Category Archive:
Teaching and learning principles

Stuck With a Problem? SOAR

stuck with a problem soar

At times we seem to be ensconced in recalcitrant situations. We try to move forward, and our strategy doesn’t work. We resolve to get our two-year-old to stop biting. Our ten-year old forgets to clean his room–every Saturday. Our fourteen-year-old refuses to go to church. Whatever we do to encourage or cajole our children into […]


Understanding Self-Discipline

understanding self-discipline

It has been said that the only true discipline is self-discipline. With self-discipline we take ownership of our own behavior. We take responsibility for our lives. As we discipline our children we might consider that our goals should include these objectives of helping our children take ownership of their behavior and responsibility for their lives. […]


Do The Hokey Pokey

In the gardening shop I looked up to discover a sign over my head. ”What If The Hokey Pokey Is What It’s All About?” For whatever reasons, I started to laugh. Uncontrollably. My husband came from across the store to see what could be so funny. For weeks afterwards Mark and I had a running […]


Current Ideas on Teaching Reading

how to help with spelling

Over one-third of the fourth graders in America can’t read. This number hasn’t changed in the past 10 years. You might ask, ”What is the problem?” Reading instruction for the most part hasn’t been based on science, but instead has been based on ideas such as whole language or phonics, without systematic testing of hypotheses […]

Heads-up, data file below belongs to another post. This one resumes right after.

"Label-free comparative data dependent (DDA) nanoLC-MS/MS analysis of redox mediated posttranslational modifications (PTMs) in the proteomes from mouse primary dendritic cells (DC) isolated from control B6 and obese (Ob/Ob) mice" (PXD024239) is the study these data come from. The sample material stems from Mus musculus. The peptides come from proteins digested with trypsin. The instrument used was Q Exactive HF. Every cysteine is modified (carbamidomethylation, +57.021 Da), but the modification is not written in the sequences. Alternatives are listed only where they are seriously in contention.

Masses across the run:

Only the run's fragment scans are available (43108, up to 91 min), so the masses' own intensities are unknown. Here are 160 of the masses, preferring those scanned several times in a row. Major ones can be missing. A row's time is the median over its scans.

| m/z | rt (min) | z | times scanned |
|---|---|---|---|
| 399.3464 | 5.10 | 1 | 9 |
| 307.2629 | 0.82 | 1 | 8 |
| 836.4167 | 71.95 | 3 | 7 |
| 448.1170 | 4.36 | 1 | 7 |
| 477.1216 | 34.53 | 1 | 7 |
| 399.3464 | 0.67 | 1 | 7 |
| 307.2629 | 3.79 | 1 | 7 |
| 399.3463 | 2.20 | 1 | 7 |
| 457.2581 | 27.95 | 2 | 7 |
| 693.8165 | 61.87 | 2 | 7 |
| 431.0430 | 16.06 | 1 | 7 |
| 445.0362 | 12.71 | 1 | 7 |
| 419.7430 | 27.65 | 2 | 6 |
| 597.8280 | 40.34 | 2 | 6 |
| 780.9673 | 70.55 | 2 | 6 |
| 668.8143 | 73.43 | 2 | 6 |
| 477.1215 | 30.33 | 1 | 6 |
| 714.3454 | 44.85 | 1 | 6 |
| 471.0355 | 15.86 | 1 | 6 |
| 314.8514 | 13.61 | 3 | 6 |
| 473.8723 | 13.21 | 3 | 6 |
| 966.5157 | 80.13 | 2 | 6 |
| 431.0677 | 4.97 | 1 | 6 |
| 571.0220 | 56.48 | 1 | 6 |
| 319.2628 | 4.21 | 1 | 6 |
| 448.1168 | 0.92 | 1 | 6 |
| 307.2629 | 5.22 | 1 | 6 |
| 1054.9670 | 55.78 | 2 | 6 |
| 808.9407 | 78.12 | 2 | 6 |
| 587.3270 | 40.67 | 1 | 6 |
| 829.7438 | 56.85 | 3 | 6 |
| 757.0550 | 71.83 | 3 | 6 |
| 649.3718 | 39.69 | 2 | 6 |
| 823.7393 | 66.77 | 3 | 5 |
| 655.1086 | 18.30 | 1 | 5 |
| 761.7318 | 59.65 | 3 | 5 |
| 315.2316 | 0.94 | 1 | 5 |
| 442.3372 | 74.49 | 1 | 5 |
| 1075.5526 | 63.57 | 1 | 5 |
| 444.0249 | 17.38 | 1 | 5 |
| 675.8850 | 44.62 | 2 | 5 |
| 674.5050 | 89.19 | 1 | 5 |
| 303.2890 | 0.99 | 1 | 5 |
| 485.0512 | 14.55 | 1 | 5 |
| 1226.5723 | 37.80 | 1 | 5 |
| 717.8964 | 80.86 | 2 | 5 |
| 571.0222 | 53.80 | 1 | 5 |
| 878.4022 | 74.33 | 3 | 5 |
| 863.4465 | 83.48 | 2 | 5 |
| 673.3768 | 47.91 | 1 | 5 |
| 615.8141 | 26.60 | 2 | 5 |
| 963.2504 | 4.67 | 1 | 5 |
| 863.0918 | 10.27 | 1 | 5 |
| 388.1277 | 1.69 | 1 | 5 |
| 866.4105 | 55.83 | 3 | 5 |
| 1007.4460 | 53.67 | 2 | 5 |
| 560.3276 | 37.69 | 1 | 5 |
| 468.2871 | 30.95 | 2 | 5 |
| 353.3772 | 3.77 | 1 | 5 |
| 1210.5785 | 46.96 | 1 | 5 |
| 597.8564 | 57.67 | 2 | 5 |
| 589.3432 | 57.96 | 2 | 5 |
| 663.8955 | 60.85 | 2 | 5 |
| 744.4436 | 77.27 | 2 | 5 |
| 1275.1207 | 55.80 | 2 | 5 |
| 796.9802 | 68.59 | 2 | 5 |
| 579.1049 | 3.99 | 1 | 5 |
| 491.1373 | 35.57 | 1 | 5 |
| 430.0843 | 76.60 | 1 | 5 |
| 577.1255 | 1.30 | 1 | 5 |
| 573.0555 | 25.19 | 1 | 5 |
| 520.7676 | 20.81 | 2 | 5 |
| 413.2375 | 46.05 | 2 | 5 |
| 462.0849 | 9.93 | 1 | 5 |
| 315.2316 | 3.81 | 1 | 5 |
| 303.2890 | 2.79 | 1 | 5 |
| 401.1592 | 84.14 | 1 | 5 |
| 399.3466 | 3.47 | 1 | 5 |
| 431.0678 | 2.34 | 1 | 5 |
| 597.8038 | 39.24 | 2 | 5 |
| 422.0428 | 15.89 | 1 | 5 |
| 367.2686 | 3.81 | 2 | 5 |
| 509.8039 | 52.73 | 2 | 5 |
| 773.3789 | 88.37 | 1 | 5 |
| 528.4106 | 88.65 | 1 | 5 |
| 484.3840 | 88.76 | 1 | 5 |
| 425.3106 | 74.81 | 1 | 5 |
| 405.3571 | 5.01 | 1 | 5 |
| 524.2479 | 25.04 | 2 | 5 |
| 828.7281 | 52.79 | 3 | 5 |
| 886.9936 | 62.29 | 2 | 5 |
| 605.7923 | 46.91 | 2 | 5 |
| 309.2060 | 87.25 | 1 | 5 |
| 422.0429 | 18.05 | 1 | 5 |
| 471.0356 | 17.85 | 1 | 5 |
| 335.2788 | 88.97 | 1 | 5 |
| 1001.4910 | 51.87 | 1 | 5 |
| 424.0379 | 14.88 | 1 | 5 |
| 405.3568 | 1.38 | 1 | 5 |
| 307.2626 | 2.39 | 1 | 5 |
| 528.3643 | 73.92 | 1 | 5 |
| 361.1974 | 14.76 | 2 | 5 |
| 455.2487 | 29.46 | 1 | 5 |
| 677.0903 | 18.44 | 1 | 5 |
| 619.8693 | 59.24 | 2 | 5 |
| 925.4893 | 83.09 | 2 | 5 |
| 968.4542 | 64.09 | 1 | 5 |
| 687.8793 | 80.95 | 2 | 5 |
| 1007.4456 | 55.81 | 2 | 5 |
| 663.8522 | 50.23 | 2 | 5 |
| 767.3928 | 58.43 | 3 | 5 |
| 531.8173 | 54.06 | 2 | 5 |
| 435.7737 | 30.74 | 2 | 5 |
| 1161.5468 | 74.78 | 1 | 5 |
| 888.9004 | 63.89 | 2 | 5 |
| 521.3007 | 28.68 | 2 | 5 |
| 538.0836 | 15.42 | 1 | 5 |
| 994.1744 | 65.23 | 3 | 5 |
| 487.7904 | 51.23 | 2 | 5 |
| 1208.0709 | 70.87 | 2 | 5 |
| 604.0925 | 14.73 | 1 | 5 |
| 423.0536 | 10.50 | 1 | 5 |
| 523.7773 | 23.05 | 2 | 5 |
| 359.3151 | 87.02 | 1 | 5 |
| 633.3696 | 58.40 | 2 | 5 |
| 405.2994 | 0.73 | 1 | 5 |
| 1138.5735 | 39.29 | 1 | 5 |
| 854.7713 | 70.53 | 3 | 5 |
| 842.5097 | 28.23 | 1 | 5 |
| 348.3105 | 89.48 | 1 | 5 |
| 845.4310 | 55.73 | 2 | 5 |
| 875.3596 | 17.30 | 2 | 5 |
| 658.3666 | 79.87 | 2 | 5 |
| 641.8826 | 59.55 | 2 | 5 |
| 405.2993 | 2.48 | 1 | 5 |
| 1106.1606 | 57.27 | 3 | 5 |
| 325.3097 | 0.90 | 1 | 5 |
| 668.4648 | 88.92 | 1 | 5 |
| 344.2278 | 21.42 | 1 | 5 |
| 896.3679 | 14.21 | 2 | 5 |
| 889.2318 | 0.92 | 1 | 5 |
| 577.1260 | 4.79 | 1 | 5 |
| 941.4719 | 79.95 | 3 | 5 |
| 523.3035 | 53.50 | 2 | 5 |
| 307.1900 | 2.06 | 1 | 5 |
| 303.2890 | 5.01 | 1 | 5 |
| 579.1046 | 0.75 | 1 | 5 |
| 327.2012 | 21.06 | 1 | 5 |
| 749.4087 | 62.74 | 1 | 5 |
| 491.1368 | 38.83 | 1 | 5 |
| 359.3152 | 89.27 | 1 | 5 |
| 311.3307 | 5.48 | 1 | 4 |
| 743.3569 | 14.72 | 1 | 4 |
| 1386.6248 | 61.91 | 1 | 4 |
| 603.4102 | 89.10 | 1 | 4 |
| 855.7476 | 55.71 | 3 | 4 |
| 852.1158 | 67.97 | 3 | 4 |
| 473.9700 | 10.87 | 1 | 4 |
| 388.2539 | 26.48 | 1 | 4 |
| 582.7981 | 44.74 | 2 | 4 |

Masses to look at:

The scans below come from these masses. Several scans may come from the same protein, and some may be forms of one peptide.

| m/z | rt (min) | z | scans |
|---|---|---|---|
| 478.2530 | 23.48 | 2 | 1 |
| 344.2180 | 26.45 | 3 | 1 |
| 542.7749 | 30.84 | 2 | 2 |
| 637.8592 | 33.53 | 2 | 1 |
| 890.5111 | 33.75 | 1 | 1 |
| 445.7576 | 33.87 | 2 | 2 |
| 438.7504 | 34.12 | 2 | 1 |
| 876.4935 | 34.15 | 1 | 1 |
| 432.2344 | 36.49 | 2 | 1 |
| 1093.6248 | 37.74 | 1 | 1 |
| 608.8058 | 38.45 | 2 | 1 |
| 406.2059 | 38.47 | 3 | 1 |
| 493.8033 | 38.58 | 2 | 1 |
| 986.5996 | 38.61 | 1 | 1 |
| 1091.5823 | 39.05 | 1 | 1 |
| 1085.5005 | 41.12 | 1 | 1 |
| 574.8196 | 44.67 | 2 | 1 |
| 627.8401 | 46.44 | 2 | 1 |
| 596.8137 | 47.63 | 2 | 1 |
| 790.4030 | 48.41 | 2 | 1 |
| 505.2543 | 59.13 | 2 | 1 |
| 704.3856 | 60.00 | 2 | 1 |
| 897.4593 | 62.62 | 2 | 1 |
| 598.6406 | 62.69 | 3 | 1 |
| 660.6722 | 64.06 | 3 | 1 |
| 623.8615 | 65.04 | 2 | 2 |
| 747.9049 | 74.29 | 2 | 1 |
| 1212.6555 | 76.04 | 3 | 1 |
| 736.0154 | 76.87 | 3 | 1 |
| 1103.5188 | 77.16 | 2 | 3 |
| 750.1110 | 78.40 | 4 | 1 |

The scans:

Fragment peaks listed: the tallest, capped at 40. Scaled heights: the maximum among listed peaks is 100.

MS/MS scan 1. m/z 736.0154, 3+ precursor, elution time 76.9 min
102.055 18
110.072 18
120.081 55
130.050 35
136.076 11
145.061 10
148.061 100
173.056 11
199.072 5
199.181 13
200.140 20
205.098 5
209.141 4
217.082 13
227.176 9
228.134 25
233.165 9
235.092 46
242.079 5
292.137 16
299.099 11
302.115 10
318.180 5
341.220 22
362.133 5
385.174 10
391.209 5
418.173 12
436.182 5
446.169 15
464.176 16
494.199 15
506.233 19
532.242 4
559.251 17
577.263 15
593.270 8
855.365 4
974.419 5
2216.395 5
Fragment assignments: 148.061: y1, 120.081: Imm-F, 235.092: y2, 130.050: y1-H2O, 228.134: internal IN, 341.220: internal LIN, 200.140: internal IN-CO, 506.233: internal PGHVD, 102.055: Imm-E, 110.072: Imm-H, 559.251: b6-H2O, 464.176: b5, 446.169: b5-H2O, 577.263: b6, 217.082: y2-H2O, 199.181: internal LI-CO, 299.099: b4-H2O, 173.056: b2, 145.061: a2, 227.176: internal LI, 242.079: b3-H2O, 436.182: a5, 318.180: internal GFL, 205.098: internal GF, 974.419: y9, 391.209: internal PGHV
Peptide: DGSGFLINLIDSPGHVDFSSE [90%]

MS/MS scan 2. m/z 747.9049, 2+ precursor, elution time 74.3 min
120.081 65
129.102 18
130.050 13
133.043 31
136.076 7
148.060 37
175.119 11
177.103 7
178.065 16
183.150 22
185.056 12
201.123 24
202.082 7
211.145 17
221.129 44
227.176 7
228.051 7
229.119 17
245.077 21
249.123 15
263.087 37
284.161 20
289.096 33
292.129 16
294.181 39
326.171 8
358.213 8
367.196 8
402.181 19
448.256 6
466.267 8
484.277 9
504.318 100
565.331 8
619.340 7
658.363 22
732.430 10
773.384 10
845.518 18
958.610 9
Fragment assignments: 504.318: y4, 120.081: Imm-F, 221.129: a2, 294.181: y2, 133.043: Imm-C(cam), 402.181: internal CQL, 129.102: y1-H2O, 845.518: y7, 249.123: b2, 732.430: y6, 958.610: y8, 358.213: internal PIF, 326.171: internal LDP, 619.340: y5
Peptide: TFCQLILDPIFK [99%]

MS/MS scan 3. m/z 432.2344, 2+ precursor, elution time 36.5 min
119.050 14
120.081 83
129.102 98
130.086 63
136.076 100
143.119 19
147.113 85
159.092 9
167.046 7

You Can’t Say You Can’t Play

Exclusion begins early in life, and it can be observed even in preschool settings. In days a class divides up into three main groups: Leaders who say who gets to play in their games, The children excluded from the games The children in the middle who live in fear of being rejected. For the kindergartner […]


A Walk in the Leaves

walk in the leaves

I can’t help it. I love to go out in the fall and gather leaves. I enjoy looking at the reds, yellows, oranges and browns of deciduous leaves against the turquoise skies of a crisp autumn day. I savor peeling the paper off a broken crayon to make leaf rubbings that accentuate the veins, shape […]


The Deep Well Of Time

deep well of time

It’s here!  To help you with storytelling, Montessori style. Michael Dorer’s new book, The Deep Well Of Time: The Transformative Power of Storytelling in the Classroom. This summer I was lucky enough to preview an advanced copy and I loved Michael’s stories. How I wish this resource had been available when I was in the classroom. […]


To Lead A Child To Learn

to lead a child to learn

Helen Keller wrote, ”Anybody can lead a child to a classroom. It takes a teacher to lead a child to learn.” Keller is perhaps the most famous of students of the 20th century. Her teacher, Annie Sullivan, taught Helen, who became blind and deaf at the age of 19 months, how to communicate and connect […]


Characteristics of the Adolescent

adolescent characteristics

For centuries the Judeo-Christian tradition has held a coming of age ritual for thirteen-year-olds. The Jewish Bar and Bat Mitzvahs and the Christian confirmation announce an adolescent’s provisional membership in his or her religious adult communities. With changing legislation over the past 50 years young people’s official entry into the adult world occurs eight years […]


Use a Purple Pencil

use purple pencil

Harold, the hero in Crockett Johnson’s classic book Harold and the Purple Crayon, uses his imagination and crayon to create an adventure. Off Harold goes, using his waxed stick to draw a path, along with a moon to use as his navigational aid. During his escapade, Harold’s crayon creates a forest, an ocean and a […]